Oil Executive John Swearingen Has a Private Energy Source: His Wife Bonnie
The couple spend half the year globe-trotting on company business (Indiana Standard ranks ninth on the FORTUNE 500). Last week they headed for Cairo, where John was scheduled to receive the country's highest civilian award from President Hosni Mubarak. Anwar Sadat arranged for the honor before his assassination, and the Swearingens intend to visit his widow, Jihan, whom they entertained in Chicago last spring. Bonnie relishes hobnobbing with heads of state. She talks exuberantly about "dinner with Ronnie" and "darling Imelda," the wife of Philippines President Ferdinand Marcos.
A telling item in the Swearingens' 10-room apartment, high above Lake Michigan, is a needlepoint pillow with the message: "Napoleon lives! I am married to him." Bonnie exclaims, "I'm mad for Napoleon, honey. I dreamed of Napoleon every night before I married John."
Their 1969 union stunned Chicago society. John divorced a wife of 26 years who had borne him three daughters; she had already been through two marriages to Texas oilmen. The jokes were often cruel, e.g., "Maybe Bonnie feels she needs a change of oil." She quickly lived up to her reputation for daring by confiding to Town & Country that she liked eating "honey with the honeycombs, especially just before making love." To another interviewer she announced that she made her husband's breakfast wearing nothing but emeralds. Even now she persists in telling reporters, "I just love oil. If it could be made into a perfume, I'd wear it."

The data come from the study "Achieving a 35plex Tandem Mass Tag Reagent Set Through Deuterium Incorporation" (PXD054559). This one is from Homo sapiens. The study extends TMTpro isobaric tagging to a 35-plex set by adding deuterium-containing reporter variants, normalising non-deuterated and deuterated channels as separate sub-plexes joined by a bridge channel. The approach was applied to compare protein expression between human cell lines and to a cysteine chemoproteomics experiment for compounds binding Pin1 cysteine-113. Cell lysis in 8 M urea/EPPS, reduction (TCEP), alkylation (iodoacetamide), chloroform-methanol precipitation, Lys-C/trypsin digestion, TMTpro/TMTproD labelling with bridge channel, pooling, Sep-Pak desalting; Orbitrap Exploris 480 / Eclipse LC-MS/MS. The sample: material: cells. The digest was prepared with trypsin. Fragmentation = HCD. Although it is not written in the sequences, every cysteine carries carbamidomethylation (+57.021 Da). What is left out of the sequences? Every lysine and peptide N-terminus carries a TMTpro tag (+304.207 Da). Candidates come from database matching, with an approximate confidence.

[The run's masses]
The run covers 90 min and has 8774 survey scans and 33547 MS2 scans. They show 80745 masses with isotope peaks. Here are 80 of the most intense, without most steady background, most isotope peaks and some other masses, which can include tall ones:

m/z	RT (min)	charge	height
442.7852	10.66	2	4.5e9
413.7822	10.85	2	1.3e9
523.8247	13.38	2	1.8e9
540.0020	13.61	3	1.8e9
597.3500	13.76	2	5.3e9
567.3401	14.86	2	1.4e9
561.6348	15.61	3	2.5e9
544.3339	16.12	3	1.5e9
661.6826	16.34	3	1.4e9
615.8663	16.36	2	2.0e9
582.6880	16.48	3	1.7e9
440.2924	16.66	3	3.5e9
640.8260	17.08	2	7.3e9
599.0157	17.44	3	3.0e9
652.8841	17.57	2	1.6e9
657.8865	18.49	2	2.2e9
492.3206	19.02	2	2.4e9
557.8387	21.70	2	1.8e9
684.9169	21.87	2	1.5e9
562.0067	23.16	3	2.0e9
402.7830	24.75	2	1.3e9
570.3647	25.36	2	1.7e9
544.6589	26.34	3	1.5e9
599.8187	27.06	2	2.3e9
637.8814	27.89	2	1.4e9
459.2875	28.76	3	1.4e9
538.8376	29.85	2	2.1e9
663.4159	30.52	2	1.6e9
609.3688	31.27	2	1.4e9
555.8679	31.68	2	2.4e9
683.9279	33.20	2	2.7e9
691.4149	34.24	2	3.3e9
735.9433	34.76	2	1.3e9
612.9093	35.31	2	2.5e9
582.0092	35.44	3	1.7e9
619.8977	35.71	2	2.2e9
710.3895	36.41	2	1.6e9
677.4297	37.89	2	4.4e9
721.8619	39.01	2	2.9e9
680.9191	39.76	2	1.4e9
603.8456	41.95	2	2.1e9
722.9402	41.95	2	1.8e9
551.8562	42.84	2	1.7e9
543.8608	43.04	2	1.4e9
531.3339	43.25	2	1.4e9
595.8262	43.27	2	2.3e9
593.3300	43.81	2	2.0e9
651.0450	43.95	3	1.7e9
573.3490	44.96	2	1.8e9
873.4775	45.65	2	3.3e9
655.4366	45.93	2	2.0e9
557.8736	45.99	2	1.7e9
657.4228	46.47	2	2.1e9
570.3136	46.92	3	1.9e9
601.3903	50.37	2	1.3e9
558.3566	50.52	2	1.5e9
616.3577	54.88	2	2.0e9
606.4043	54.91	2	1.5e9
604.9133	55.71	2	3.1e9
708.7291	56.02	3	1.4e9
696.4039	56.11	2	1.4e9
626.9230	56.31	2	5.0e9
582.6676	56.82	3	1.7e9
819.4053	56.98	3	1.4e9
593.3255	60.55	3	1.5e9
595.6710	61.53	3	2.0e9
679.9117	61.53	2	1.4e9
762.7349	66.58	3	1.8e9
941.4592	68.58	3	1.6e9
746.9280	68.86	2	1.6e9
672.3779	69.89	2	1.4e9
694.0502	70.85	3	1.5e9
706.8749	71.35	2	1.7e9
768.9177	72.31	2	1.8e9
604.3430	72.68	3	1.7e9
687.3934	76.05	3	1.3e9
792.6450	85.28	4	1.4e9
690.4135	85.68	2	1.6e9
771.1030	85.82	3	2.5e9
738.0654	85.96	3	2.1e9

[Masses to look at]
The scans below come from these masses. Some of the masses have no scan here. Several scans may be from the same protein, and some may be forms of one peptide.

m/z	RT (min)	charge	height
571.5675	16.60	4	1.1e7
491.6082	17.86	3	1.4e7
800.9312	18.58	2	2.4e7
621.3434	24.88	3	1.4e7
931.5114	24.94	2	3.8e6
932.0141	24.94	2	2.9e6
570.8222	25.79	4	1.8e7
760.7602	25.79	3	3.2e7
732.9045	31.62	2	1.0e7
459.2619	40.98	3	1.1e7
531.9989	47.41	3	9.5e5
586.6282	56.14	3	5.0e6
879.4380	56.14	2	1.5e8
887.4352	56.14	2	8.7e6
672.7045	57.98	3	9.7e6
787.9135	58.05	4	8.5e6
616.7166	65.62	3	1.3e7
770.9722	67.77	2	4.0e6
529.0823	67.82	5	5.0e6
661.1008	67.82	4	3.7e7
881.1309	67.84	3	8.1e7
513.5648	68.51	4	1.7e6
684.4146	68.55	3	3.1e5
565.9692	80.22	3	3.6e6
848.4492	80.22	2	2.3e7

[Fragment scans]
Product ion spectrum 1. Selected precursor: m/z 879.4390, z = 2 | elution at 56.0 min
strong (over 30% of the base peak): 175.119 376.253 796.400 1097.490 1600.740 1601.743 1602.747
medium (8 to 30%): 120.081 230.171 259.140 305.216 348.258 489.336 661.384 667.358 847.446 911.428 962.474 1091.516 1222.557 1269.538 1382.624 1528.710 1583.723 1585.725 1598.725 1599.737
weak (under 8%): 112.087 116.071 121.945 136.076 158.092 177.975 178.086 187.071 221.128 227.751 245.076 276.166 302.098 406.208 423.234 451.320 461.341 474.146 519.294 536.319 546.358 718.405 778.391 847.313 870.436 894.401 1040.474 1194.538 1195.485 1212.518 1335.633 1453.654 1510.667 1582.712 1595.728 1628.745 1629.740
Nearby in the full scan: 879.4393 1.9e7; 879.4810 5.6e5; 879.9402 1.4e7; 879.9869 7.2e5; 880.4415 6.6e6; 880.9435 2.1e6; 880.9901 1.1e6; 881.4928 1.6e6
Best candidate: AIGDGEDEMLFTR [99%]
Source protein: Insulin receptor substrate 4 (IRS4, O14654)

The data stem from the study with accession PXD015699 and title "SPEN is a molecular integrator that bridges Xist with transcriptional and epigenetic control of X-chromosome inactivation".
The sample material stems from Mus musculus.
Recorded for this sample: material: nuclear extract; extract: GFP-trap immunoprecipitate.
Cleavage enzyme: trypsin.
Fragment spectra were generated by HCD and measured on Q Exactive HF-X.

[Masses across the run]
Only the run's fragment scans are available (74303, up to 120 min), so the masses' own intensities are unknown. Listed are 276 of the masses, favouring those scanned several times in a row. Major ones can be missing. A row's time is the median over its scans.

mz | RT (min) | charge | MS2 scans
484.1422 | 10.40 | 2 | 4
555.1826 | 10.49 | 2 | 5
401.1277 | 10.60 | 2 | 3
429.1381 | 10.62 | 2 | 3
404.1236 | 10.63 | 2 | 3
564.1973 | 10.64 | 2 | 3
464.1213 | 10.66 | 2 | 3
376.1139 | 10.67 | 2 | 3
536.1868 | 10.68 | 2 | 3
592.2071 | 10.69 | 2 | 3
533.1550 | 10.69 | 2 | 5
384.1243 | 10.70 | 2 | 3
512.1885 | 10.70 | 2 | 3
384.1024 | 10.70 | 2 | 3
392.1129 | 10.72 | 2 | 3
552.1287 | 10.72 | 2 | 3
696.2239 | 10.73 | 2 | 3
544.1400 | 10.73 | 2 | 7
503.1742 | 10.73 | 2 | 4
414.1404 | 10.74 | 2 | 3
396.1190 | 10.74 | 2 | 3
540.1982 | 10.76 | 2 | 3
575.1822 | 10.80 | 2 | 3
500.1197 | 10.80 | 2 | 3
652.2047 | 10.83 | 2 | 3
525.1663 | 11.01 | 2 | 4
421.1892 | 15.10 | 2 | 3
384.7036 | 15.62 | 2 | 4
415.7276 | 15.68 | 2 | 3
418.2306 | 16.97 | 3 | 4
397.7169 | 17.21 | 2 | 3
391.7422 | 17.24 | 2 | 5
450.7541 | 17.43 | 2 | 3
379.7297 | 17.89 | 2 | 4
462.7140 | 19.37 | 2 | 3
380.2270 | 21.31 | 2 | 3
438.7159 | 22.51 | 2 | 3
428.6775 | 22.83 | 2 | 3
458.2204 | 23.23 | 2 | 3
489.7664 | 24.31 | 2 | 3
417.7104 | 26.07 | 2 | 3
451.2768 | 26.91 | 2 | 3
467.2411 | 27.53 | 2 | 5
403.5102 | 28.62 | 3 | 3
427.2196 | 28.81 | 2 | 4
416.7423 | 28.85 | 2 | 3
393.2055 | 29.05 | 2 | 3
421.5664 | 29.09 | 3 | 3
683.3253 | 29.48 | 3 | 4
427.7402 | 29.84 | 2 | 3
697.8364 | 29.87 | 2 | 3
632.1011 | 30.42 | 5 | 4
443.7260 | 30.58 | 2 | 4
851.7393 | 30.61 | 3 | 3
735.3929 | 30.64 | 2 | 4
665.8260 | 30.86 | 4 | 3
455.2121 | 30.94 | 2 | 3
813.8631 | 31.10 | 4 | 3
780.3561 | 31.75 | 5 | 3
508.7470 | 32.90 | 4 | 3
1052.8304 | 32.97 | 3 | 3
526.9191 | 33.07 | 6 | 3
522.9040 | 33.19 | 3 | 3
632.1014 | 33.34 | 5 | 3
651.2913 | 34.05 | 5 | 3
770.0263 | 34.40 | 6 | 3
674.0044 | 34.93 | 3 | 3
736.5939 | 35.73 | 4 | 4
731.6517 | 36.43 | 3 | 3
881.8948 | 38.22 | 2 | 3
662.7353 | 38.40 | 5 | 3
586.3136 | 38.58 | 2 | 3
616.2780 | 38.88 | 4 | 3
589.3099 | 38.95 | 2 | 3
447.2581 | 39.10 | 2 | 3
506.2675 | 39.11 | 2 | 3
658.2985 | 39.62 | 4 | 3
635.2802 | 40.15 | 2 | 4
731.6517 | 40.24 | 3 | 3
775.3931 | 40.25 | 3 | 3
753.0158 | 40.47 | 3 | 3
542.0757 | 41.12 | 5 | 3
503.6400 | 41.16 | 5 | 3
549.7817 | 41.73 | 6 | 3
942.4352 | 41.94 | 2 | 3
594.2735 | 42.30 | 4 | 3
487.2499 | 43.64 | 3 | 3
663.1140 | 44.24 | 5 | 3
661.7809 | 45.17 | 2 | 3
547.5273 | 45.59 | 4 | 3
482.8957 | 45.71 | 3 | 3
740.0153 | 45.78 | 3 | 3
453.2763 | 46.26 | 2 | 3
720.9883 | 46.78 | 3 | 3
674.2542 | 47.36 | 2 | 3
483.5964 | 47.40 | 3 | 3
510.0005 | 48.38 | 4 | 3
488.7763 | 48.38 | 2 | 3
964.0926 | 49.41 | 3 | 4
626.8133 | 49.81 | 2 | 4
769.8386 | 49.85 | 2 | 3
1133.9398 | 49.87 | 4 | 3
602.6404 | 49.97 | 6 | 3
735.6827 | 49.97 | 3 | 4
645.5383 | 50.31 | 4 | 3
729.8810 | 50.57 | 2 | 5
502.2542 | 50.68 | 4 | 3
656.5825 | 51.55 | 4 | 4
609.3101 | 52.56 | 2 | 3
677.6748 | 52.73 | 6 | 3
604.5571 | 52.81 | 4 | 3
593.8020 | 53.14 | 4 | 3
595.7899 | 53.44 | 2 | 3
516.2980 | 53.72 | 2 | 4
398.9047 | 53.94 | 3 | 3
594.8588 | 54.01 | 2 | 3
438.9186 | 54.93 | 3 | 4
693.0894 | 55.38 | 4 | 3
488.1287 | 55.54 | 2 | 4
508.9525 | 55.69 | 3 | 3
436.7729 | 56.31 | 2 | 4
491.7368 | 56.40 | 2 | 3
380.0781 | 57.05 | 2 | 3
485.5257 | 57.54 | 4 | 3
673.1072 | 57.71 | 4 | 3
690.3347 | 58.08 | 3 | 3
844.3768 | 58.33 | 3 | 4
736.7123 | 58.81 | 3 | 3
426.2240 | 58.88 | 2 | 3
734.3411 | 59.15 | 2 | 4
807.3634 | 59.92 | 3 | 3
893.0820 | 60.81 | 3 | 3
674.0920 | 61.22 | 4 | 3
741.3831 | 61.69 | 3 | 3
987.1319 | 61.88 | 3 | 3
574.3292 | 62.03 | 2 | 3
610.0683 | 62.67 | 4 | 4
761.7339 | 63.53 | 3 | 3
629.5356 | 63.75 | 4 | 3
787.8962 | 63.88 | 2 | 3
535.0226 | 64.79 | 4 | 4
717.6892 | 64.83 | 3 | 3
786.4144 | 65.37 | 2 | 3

Bonnie has become a leading charity organizer and the first woman ever to sit on the national board of the Boys' Clubs—but the "old money" in Chicago still views her with suspicion. A rival hostess once dismissed her as "one of those Alabama Gabors."
Even John Swearingen occasionally winces at his wife's excesses. Yet he is devoted both to her and to her party-going ways. "John is a bright man who likes to associate with the bright people in the upper crust," says Bill Moore, a retired Indiana Standard executive. "Bonnie is a good-looking asset, she loves the social whirl and loves to talk business."
John grew up in Columbia, S.C. in a quiet Southern family. His early inspiration was his father, John Eldred, who was blinded in a hunting accident at 13 but managed to graduate from college Phi Beta Kappa and later served 14 years as South Carolina's commissioner of education. John himself was an admitted grind ("I'm probably the only company chief who's had six years of Latin"). He attended the University of South Carolina and by 20 had a master's in chemical engineering from Pittsburgh's Carnegie Tech.
A professor there steered Swearingen to Indiana Standard, where he got a job in the research labs. His industriousness caught the eye of Frank Prior, the company president. Under Prior's tutelage John began a fast rise, during which he pressed for the vigorous expansion of oil exploration and production in the U.S. and overseas. At present Indiana Standard has more undeveloped U.S. oil and gas land—39 million acres—than any other company. Swearingen became a director at 33, president at 39 and chief executive at 41. This year the FORTUNE 500 chief executive officers named him the second-best CEO in the nation (after GE's Reginald Jones). Says Bonnie: "John should have been No. 1."